Dawlish attended 561 co-responder calls in 2016/17 and has taken ownership of the first of a fleet of Ford Kugas, which have been designed to meet the needs of the crews specifically to attend these types of calls.
Dawlish Station Commander Dave Williams said, “We’re a busy fire station, particularly when it comes to co-responder calls. This vehicle will allow us to attend medical emergencies quickly and safely with the right kit to start giving urgent medical attention.”
Co-responding is a voluntary activity carried out on 20 on-call fire stations across Devon and Somerset Fire and Rescue Service. The service works with the South Western Ambulance Service NHS Foundation Trust to ensure the quickest possible response to certain medical emergencies.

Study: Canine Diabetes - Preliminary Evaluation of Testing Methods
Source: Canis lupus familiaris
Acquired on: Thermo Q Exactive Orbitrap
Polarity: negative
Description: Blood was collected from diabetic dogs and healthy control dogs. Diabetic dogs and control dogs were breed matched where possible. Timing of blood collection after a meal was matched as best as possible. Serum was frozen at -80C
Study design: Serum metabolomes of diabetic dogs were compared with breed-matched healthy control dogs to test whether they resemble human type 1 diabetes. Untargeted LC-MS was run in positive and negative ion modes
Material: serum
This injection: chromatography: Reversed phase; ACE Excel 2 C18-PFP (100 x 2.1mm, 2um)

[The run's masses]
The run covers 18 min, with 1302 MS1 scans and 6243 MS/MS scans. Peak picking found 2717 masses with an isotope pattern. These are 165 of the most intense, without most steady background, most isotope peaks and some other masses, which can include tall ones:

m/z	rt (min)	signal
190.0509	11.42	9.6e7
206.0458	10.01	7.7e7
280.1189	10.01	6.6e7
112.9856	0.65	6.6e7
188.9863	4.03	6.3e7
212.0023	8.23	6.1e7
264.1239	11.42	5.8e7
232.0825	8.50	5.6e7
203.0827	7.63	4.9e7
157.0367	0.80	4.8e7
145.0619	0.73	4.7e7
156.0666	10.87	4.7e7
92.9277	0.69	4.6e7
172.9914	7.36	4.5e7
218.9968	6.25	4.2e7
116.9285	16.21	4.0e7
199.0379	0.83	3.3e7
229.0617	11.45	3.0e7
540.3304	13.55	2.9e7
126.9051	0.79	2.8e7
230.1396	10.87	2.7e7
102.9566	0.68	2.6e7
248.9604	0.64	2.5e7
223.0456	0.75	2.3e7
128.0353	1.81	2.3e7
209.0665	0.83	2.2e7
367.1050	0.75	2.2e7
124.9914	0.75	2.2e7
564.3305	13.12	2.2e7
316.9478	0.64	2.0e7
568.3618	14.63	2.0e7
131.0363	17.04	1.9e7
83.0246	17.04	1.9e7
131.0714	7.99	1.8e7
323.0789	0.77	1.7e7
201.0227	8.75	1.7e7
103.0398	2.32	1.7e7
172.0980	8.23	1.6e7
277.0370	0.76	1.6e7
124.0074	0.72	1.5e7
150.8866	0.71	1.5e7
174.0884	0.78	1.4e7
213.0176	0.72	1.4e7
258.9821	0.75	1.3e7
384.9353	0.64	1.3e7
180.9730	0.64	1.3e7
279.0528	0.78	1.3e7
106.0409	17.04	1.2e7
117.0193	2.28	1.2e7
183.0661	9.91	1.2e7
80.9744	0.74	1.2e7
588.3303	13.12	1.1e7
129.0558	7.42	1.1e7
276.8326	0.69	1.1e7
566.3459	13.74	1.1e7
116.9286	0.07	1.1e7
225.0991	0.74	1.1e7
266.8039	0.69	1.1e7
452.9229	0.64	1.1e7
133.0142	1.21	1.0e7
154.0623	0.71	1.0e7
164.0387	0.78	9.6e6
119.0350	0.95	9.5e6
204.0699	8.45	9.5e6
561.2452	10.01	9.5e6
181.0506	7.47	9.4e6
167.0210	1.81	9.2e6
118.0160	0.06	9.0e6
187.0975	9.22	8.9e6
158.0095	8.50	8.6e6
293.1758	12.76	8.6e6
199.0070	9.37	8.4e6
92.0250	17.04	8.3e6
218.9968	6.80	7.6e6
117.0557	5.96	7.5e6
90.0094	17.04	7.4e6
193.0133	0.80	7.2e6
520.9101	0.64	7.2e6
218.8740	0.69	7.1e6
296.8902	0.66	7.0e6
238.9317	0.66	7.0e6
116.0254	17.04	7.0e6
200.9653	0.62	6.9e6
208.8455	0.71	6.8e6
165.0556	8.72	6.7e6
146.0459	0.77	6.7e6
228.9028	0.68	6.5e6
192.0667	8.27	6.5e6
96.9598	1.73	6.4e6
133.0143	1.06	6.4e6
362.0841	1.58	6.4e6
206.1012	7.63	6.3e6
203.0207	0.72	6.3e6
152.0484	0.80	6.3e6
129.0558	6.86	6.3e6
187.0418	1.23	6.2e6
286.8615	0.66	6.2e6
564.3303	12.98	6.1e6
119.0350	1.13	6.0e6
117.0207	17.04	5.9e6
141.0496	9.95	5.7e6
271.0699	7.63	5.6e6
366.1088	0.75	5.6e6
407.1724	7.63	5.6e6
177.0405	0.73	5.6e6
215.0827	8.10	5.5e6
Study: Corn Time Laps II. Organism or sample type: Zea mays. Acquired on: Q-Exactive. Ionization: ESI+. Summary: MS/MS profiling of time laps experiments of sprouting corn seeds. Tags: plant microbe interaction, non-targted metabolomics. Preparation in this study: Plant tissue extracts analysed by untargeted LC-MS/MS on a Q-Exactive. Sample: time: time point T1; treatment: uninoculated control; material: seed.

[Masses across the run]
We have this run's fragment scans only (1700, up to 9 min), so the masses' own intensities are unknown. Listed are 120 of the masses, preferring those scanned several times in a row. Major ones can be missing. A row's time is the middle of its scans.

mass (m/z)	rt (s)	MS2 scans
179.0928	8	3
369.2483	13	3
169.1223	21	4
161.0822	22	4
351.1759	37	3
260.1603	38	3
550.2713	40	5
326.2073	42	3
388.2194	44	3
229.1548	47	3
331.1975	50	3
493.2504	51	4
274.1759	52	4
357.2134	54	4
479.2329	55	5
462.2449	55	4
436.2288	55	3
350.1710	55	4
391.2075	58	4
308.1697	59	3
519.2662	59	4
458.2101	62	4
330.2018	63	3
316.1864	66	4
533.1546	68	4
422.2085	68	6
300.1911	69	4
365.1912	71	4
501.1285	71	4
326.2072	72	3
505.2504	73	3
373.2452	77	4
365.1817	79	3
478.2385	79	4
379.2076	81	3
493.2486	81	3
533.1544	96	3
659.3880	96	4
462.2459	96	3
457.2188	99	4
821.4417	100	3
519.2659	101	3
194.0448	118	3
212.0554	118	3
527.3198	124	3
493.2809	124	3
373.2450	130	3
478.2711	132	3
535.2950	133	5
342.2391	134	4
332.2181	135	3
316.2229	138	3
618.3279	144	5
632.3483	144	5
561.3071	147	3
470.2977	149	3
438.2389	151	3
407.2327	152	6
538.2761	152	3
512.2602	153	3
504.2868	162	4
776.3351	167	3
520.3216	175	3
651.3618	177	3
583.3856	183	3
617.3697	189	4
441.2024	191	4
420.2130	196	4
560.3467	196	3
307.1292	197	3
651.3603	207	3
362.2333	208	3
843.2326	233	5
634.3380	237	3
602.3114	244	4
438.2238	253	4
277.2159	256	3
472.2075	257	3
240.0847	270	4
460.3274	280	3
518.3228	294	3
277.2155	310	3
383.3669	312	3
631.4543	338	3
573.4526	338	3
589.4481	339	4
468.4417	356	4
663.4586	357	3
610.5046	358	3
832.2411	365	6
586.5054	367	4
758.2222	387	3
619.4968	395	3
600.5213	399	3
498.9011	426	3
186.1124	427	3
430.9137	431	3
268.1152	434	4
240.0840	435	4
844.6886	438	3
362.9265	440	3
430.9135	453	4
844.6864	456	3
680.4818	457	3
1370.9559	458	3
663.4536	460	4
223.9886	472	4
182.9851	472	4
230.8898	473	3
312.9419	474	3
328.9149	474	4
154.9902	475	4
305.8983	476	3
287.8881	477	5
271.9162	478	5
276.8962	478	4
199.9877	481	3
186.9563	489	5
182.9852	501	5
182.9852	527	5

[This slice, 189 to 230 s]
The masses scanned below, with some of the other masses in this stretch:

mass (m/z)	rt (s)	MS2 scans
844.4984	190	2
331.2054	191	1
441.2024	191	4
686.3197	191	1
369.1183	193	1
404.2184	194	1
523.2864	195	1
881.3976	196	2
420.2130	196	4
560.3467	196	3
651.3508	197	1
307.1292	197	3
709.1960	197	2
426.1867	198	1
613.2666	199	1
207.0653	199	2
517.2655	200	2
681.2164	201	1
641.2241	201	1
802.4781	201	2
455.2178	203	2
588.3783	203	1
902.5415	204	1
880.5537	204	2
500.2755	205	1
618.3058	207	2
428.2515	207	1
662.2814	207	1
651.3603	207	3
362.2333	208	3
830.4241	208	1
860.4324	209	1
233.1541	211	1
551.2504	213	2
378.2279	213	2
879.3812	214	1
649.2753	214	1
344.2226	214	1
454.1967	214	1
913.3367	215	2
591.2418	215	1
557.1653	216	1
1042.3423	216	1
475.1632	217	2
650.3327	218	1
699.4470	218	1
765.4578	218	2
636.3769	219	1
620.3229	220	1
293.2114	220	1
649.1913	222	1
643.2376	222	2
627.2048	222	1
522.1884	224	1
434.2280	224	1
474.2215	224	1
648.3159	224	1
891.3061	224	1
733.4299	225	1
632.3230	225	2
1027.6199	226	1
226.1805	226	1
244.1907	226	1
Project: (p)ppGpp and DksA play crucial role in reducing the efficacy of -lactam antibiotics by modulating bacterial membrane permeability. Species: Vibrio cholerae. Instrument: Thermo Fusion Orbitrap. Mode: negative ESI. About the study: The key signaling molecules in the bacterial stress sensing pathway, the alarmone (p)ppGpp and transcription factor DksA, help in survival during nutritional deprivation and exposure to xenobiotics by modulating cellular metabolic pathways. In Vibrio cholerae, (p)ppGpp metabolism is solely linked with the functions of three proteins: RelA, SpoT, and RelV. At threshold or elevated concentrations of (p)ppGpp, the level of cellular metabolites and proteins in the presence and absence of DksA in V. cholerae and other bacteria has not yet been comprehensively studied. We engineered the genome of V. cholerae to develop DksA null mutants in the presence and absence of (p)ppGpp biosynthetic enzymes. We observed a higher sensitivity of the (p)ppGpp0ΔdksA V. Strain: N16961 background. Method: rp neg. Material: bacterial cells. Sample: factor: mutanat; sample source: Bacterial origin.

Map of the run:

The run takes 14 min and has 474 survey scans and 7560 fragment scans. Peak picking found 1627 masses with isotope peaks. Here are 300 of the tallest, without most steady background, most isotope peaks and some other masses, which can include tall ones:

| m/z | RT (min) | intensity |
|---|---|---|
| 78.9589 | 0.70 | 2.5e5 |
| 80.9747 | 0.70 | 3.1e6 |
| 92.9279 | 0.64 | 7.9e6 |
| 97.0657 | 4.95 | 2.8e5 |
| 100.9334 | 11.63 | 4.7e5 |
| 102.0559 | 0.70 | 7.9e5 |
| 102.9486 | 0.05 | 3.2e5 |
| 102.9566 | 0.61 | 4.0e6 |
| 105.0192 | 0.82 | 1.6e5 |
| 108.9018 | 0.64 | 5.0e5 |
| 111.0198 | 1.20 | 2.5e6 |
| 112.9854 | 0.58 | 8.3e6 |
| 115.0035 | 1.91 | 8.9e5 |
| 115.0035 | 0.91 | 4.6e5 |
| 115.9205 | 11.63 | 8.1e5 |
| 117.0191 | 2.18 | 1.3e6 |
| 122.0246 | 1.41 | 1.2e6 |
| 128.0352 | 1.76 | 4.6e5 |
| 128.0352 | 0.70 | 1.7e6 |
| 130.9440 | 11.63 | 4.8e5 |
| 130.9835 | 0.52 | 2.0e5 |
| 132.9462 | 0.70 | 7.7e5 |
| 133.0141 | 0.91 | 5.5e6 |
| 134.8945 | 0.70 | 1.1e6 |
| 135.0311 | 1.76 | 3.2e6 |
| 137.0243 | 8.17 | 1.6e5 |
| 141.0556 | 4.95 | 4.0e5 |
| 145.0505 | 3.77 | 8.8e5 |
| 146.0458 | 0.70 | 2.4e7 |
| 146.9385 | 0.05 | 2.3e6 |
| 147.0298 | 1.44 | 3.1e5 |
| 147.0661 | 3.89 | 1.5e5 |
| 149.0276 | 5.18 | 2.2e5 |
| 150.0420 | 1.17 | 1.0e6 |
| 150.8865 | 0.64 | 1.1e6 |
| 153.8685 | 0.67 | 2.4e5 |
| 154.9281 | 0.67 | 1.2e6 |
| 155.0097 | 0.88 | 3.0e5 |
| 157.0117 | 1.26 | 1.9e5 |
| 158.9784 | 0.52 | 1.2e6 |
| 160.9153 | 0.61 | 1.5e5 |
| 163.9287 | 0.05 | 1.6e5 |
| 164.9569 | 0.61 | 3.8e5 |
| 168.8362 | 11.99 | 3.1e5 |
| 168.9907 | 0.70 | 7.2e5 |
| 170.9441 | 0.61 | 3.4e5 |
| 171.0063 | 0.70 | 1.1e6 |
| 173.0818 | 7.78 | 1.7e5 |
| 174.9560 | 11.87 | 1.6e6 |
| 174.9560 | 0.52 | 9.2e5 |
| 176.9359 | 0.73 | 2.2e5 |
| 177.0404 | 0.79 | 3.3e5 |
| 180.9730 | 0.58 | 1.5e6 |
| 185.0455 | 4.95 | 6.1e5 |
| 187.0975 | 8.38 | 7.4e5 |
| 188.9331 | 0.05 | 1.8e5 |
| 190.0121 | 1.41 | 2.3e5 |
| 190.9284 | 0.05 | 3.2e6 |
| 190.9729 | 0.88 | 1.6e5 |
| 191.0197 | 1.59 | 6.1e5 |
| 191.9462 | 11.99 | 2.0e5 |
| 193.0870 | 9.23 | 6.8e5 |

While fires have decreased, in part due to the service’s community safety work and national fire safety legislation, medical emergencies have continued to rise. The service now attends more co-responder calls than primary fires.
So when ambulance control receives a 999 call, local firefighters will be mobilised alongside the ambulance service and provide initial medical treatment and care to patients before the arrival of the ambulance. The firefighters involved have been trained by the ambulance service to deliver basic life support, oxygen therapy and defibrillation using an automated external defibrillator.
Area Manager Neil Blackburn, of Devon and Somerset Fire and Rescue Service, said, “We’d like to thank employers and families for contributing to this successful scheme, by allowing these personnel to respond day or night when they are needed within the area where they live or work.”
Rob Horton, the Responder Manager for South Western Ambulance Service, said, “We are delighted to be working in partnership with Devon and Somerset Fire and Rescue Service to provide this co-responder service for our patients. Early medical intervention undoubtedly saves lives and every second counts when someone goes into cardiac arrest. The sooner that patients can receive help the more likely they are to make a full recovery.”